Amen Lee, There are people out there that can't think for themselves or lack the self confidence to break away from the "status quo" and try something different. Then there's the rest of us who don't give a S--t about someone else thinks and do what makes us happy. When I was a kid growing up in Santa Cruz my parents couldn't afford a surfboard for me so I made a "paipo" out of marine ply and surfed the point at Steamer Lane. Some guys said mean things but I said "screw'em" cause I was having a blast on my plank.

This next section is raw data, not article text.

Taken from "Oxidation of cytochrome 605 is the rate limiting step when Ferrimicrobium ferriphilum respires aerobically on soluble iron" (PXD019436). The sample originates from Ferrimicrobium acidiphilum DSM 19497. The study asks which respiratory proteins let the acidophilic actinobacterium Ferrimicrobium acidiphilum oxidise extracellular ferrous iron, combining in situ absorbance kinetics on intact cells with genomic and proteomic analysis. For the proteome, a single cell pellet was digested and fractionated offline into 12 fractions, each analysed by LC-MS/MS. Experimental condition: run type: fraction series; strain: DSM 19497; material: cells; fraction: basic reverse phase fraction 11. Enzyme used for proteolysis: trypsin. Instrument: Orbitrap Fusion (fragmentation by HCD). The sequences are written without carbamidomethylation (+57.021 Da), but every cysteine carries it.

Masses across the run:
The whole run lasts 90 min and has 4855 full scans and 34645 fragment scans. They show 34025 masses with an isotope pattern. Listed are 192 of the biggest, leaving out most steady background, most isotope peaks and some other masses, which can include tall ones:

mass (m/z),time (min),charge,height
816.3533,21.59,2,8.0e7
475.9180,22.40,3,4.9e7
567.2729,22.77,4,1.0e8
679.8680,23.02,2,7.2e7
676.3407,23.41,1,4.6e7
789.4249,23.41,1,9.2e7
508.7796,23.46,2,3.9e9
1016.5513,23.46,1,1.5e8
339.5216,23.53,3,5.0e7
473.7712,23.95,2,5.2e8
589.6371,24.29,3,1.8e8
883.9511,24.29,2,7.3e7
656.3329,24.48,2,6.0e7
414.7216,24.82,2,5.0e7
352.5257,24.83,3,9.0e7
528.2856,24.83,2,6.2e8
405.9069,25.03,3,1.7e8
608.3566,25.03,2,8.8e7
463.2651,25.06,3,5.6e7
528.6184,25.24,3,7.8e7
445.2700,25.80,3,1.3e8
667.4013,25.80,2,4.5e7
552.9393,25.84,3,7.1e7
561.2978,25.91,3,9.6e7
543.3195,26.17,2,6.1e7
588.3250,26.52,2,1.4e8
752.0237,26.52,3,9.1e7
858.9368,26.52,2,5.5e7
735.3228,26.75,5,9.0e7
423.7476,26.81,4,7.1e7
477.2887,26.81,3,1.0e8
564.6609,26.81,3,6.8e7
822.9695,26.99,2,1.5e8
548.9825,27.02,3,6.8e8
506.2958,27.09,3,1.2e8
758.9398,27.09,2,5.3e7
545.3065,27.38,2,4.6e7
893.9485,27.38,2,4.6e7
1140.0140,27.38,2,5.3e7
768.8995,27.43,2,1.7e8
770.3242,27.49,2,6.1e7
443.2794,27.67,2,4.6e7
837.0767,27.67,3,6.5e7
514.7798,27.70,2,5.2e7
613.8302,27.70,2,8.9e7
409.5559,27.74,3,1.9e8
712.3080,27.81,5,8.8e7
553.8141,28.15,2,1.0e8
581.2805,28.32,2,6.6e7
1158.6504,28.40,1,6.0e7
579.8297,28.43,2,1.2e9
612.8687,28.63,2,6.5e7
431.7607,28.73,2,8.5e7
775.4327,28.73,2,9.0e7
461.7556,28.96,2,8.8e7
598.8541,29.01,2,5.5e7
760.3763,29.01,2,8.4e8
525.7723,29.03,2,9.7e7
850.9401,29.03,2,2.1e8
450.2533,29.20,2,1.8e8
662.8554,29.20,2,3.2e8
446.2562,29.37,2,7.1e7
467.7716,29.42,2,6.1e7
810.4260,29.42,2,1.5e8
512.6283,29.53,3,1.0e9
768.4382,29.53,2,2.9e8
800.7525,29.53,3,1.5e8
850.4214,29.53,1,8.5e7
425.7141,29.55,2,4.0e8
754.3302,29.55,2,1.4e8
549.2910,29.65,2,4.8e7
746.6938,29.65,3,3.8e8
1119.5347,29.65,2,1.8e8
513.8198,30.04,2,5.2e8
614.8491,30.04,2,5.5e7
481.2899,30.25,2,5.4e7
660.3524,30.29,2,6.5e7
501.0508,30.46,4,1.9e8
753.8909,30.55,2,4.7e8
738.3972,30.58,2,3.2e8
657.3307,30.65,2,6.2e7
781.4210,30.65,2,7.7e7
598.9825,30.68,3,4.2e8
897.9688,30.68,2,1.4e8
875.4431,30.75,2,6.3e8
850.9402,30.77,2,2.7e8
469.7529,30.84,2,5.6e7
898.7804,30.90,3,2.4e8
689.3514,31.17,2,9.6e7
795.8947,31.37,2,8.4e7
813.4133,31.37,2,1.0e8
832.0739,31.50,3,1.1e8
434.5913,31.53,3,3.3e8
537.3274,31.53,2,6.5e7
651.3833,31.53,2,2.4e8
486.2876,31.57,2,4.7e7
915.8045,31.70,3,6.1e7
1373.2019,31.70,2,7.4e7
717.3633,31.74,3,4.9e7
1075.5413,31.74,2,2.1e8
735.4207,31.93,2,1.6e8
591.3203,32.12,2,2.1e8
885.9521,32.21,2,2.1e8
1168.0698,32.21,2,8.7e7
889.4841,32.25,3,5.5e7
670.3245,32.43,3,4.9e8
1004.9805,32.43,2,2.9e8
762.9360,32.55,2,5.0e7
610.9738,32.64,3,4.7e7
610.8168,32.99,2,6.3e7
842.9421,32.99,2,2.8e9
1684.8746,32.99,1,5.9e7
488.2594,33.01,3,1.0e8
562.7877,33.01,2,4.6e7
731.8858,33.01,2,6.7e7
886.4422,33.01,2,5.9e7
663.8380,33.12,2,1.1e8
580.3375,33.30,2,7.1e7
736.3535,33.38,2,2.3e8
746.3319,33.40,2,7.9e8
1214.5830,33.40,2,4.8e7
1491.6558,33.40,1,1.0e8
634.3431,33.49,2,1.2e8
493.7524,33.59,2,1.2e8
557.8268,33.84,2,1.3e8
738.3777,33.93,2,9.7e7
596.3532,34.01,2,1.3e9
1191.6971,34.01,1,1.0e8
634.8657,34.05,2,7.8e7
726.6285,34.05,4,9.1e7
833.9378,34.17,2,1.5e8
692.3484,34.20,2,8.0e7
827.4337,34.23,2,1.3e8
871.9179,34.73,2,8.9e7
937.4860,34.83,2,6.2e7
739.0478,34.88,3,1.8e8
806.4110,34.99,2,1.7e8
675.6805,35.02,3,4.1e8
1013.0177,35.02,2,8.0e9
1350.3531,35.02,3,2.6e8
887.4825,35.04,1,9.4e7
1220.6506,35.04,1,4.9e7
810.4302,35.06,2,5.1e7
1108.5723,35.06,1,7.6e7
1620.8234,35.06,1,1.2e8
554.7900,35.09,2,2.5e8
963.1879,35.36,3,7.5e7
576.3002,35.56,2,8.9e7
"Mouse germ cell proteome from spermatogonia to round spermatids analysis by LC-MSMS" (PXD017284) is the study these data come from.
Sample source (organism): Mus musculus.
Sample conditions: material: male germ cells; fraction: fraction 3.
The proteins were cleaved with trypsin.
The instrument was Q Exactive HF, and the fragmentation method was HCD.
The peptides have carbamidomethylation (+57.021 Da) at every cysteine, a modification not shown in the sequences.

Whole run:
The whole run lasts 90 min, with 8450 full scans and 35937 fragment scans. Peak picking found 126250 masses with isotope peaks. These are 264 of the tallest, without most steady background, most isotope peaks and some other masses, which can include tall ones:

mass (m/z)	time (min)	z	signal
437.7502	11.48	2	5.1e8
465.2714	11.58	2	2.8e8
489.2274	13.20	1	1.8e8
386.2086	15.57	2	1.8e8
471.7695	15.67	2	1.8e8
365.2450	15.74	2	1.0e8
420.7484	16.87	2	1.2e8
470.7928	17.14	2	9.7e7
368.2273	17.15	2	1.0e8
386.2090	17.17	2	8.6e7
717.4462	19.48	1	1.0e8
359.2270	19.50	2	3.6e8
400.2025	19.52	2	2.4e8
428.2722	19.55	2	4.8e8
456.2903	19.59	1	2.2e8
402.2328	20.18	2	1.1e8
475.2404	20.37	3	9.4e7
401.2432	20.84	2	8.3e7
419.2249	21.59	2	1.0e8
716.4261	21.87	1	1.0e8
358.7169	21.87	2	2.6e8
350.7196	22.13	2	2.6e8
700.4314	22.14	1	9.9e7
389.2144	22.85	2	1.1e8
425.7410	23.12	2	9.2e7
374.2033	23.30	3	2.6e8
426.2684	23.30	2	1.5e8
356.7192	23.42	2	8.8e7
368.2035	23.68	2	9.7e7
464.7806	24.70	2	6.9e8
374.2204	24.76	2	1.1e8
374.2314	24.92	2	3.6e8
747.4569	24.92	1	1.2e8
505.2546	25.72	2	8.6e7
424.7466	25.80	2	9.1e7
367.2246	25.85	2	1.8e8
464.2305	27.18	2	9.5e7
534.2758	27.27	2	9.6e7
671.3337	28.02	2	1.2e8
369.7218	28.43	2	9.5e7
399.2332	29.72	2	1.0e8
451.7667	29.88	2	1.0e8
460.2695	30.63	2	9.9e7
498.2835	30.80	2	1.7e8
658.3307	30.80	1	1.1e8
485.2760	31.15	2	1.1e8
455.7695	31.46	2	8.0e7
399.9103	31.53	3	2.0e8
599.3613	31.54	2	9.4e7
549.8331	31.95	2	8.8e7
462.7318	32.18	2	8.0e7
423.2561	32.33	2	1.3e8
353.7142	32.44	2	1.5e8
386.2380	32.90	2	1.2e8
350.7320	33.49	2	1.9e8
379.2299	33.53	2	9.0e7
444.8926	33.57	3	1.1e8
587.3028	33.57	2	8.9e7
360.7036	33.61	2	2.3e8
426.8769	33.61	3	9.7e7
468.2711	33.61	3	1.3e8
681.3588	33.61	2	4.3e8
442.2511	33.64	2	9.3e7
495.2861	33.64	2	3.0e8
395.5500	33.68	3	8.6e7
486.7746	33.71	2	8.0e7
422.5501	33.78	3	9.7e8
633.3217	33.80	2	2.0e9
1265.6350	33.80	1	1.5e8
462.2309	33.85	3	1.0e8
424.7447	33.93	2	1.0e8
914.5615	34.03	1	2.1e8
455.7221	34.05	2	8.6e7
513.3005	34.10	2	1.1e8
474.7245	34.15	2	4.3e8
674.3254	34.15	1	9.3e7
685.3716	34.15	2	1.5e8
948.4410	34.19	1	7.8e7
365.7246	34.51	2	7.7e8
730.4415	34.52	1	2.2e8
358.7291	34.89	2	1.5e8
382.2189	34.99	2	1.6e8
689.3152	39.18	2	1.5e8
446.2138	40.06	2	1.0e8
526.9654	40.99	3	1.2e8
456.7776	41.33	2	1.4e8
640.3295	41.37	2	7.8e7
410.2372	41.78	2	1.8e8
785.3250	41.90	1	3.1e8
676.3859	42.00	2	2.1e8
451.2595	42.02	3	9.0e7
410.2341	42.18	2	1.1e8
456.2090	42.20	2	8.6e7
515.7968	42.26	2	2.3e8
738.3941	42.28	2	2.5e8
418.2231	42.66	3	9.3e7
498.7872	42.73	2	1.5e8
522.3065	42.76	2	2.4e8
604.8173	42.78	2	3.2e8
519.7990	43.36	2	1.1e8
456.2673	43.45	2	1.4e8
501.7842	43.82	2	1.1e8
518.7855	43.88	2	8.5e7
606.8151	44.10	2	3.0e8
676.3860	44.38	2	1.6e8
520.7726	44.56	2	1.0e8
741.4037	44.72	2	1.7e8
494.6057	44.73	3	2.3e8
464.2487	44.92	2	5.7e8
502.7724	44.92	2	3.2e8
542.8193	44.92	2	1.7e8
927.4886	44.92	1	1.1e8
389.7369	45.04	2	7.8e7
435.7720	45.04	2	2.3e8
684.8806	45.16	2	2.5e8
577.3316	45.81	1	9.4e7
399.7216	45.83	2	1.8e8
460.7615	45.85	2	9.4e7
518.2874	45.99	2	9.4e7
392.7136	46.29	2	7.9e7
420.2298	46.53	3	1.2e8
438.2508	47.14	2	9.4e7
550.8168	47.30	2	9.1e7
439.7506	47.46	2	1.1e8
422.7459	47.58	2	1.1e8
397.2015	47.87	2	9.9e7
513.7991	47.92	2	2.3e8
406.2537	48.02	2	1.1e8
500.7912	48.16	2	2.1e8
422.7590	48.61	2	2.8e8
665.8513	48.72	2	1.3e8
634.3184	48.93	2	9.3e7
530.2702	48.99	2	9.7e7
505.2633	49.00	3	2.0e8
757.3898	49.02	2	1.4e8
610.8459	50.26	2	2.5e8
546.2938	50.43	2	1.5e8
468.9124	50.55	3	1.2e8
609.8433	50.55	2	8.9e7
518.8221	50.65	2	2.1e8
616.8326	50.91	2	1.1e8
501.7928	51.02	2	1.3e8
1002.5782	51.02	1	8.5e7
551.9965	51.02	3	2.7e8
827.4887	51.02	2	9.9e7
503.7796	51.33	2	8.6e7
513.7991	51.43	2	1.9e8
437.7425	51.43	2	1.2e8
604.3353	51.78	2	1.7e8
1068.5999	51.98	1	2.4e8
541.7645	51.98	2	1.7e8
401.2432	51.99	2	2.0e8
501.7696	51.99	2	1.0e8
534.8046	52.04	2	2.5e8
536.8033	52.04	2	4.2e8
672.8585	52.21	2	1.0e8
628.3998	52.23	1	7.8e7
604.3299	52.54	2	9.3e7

Hi Kevin, I`m the guy who`s responsible for the $295.00 surfmats. Way back in 1982, I built the original nylon and polyurethane mat for George Greenough... it weighed about 12-14 ounces. Over 20 years later, he still refers to it as his old "Hero" mat. George is currently using one of the mats which I made for him last year. My surfmats are an adaptable, low pressure, air interface between the rider and the wave, having almost nothing in common with bodyboards (or anything else in the water)... they tend to seek the fastest natural lines... long carving turns, high speed trim and tube riding. Their handling characteristics require very little rider effort to function. More than a few people have described them as being something like "bodysurfing with jet propulsion". My surfmats are all custom designed and handcrafted. I use an advanced 4 pontoon design, with a slightly elastic rocker. They`re used by many of the most experienced mat surfers/watermen in the world. One of the best things about them is that they function very smooth and fast in less than ideal conditions, i.e. across choppy, twisted walls... junky waves transformed by a magic trashbag: "Re: Did you grease that thing? Hi Dale, My mat got here yesterday. I was going to wait to take it out on a perfect day, but I couldn't. Had to go this AM. It was 3-4' WNW/SW swell. Crossed up w/ SE (side/offshore) wind. Not too good for surfing, but a great day for mat riding. Steep sections and fairly long right and lefts. Bottom line - it's FAST. I wasn't ready for it. That thing really goes. Gets in early. Holds a line too. Can't wait to take it out again. I'll give you another report as soon as I get used to it. I've got a lot to learn and I'm stoked. Thanks so much. It's better than I expected!" (Greg H.) --- "Hey Dale, Yes, I've had my mat out in nice, long, hollow waves down in Mexico, where we have a place that has good access to reef and point breaks. It's like flying. Well, more like gliding, I would imagine. But, to tell the truth, one of the biggest blasts for me is to be able to go out when it's lumpy, bumpy and thumpy in Northern California and still have a great session." (Peter S.) --- "Aloha... you might be interested to hear feedback on how these surfmats perform. I started off riding bodyboards around 1989. From 1994 to 1995 I made the transition to stand-up surfing and took an interest in "alternative" surfboard shapes (fish, twins, stubbies, etc.). In 1997, I began shaping my own boards and got a lot of inspiration from the designs and ideas of George Greenough. My curiosity in surfboard design eventually led to the beginning of a chain of e-mail conversations with Dale Solomonson.... It was my interest in Greenough, and alternative surfcraft that had me asking the questions and eventually ordering a mat. So finally the surfmat arrives in the mail! Even though the waves are small, I head straight to the beach and jump in the water. I had never ridden a surfmat before, so I expected it to feel like a bodyboard. I was wrong! The surfmat had a lot more flex than I had anticipated. It took me a while to get used to paddling the thing since I was just coming off of riding hard surfboards. I finally make it out to the breaking waves and get into position. A little set comes in and I paddle hard for the first wave... MISSED! I try again on the next wave... MISSED AGAIN! I just can't get used to not having something solid underneath me. I finally manage to get into a wave and immediately try to use my legs and rail (like a bodyboard) to "steer" the surfmat. I'm able to do a few turns but it just feels like I'm riding a soft bodyboard. I catch a few more waves but each one is less exciting than the last. I paddle back to the beach, humbled. What happened to that "Jet Propulsion" that Dale talked about? A week passes by and I'm feeling more comfortable on the mat but still lacking that excitement that Dale's e-mails seemed to promise. Then it happens! A solid 4'-8' swell comes pumping in. I sort of give up on the surfmat and take my surfboard out for a morning session. The waves are big, but it's really choppy and the sections close-out too fast for my surfboard. I'm not having much fun so I go home and grab the surfmat. As I'm paddling out on the mat, I remember Dale telling me that the less I try to ride the surfmat like a bodyboard, the better off I'll be... I see a big set on the horizon so I slide myself up a little further on the mat. I kick hard as the swell begins to wall-up and pitch-out. Instead of pushing the nose of the surfmat down, like I would on a bodyboard, I grab the two front corners of the mat and "pull" it into the wave. I'M IN! It's an extremely vertical drop, but the surfmat conforms to the steep face of the wave and I survive the late take-off. Instinct tells me to dig my legs and fins in for control, but I fight it off. I lay down low to the mat, lift my legs and the FRICKEN THING TAKES OFF!! I end up going so fast that I blast right by an entire closed-out section. I see a longboarder paddling out, with his eyes and mouth wide open, totally awestruck that I covered so much distance and was rocketing straight toward him. When I finally kicked out of the wave, I was so far away from my original take-off spot that I didn't recognize any of the faces of the surfers waiting at this new peak... The thing that really excites me about surfmat is, as the waves get bigger, it seems to want to go faster and faster! I notice that with my surfboards, there comes a point where I feel I have reached maximum speed. In some cases the waves get too fast or big and I feel "under-gunned" with the surfboard. So far, I haven't found the upper speed limit of the surfmat. It seems like the mat can handle whatever you're brave enough to paddle in to. The speed will keep building... ...We've been having a small windswell here in Hawaii with short, inconsistent waves. Without many long walls to ride, I've had lots of time to practice and analyze my turning with the surfmat. Timing when and how to roll my body and grip the front corners of the mat to firm up the rail is almost coming naturally by now. No matter how many times I feel it, I'll never get over the incredibly sharp, crisp turns your can get from those big, soft, round rails of the surfmat. It's like magic! ... During recent mat sessions, I've been exploring the idea of intentional sideslipping. I'm beginning to see that in certain situations it can be an extremely effective maneuver. There was one wave in particular where I took a really high line to race a long walled section. I could feel the lip was about to pitch with me inside of it. I didn't have time to straighten out into the trough, so I shifted my weight, adjusted my grip and let the mat slide laterally down the face of the wave. It was such a quick and direct movement that I managed to slip out from underneath the falling lip. It's another unique aspect of matsurfing and I look forward to perfecting my timing and technique." (Tony L.) -- "Aloha Dale... We have been doing some work on our house and my old surfing buddy came up with (what Lou's Grandmother would call a young buck) one of his crew from Huntington Beach. The waves were flat when they showed up, and I could tell this guy thought I was a real kook when I pulled out my mat telling him the swell was coming up and the bigger the better for my mat. Rich looked at me almost hurt and said, " you are going to surf aren't you on a real surfboard? " The swell took a couple of days to show up. (In the mean time I was hassled to get out there and show him what I could do on a surfboard! ) when it finally did we woke up to the sound of waves and buoy reports of 12 ft. Swells. Rich and I took a break after lunch for a session, the swell was missing the point a bit but there were some nice sets coming in. The wind was picking up and there was a lot of kelp( did you ever notice how the mat loves kelp and air pockets) it was perfect for mat riding. I caught so many set waves that session that I had to hang out inside as to not arouse to much buzz. The mat was flawless and two waves in particular moved me to a new level in my confidence. The first was a clean double overhead peak I caught in the sweet spot and just flew all the way to the beach. The second wave was bigger, I paddled up into the face and threw myself off the lip, and I drew a line on my bottom turn that was so drawn out that I connected off the second point on my off the lip. I have made this connection before but never on one bottom turn. Rich caught some clean waves inside, and never brought up mat riding again... Aloha, Martin" (http://www.martinheadman.com) --- "... as I rolled up the mat I was feeling the material of the new mat, marveling at the design, It gave me comfort knowing that at age 46, I can still find the joy I felt as a kid in the ocean. The day before was one I will always remember. I had been working a long streach of concerts and rehearsals, The gig on Sunday night was a success and I finally had some down time... my wife (Lou) and I went on a walk with the dogs down to the beach. We were making plans for all the things we needed to get to, enjoying the warm day. As we came down the trail to the beach you could hear the surf pounding. There was a good size west swell just pumping, it was big and clean with a slight offshore. Lou looked at me and said, "This is the first good swell since your birthday mat, you better get on it." I was! When I arrived at the point it was classic Cruz 6-10 ft. Sunny with a light offshore breeze. I caught a number of good size set waves at a reef I don't usually surf. I was burned on every wave! I paddled up the point and the waves were better than I had ever seen them. The local crew was on it, pushing each other farther back in the pit. The tide was very high, macking out the waves with a 5 ft. backwash. I stayed off to the side and caught a number of juicy smaller waves. It was getting close to dark, and as it always seems to do at that time the set of the day was hitting. I waited in the channel for my chance and sure enough a beautiful solid 10 foot wave jacked up collapsed on the reef and swung out to the channel. After a summer of no waves, it felt so good to be on a real wave again. I pulled up into the bowl and released my rails the mat contorted into the tube and spat me out onto the face again, I flew down the line with a succession of bottom and top turns then I pulled into a tube and stalled and then did a nice sideslip out of it and headed to the beach. What a wave, what a mat... thanks again Dale for the stoke. I hope you know how much fun and joy you bring..." (Martin H.) (http://www.martinheadman.com) --- "The speed and performance of a modern surfmat is incredible. I have been surfing one of Dale's mats for a few months now and it is by far the fastest thing I have ever ridden. It's a totally unique surfing experience. I can't think of any other type of surfcraft that works so well in such a wide variety of surf conditions. The surfmat is so fast and frictionless that you can actually catch and ride unbroken swells. Closeout waves become makeable and stormy, nasty conditions transform into dream sessions. I have tried some of the other flimsy, store- bought mats and they don't even compare to Dale's custom surfmats. A good surfmat will let you go places on a wave and travel at speeds unimagined with even the fastest, most maneuverable surfboard." (Tony L.) --- "This thing can turn! No fin? No hard edge? How can that be? What a treat to find such a pure form of wave riding that seems to have no boundaries of speed or control. The comments in the lineup are priceless too! My hair is still wet from a session this afternoon." (Tom S.) --- "Mats are the most challenging things I`ve ever surfed on. I love the way they feel to ride, and they work in any kind of wave. Also they`re very easy to transport. You can roll up two mats, a pair of fins and a wetsuit and put it into a handbag and carry it onto a plane. If I had to ride one thing out of all the surfing vehicles I have- a mat would be my choice." (George Greenough) --- http://neumaticsurfcraft.homestead.com/NeumaticSurfcraftwebsite.html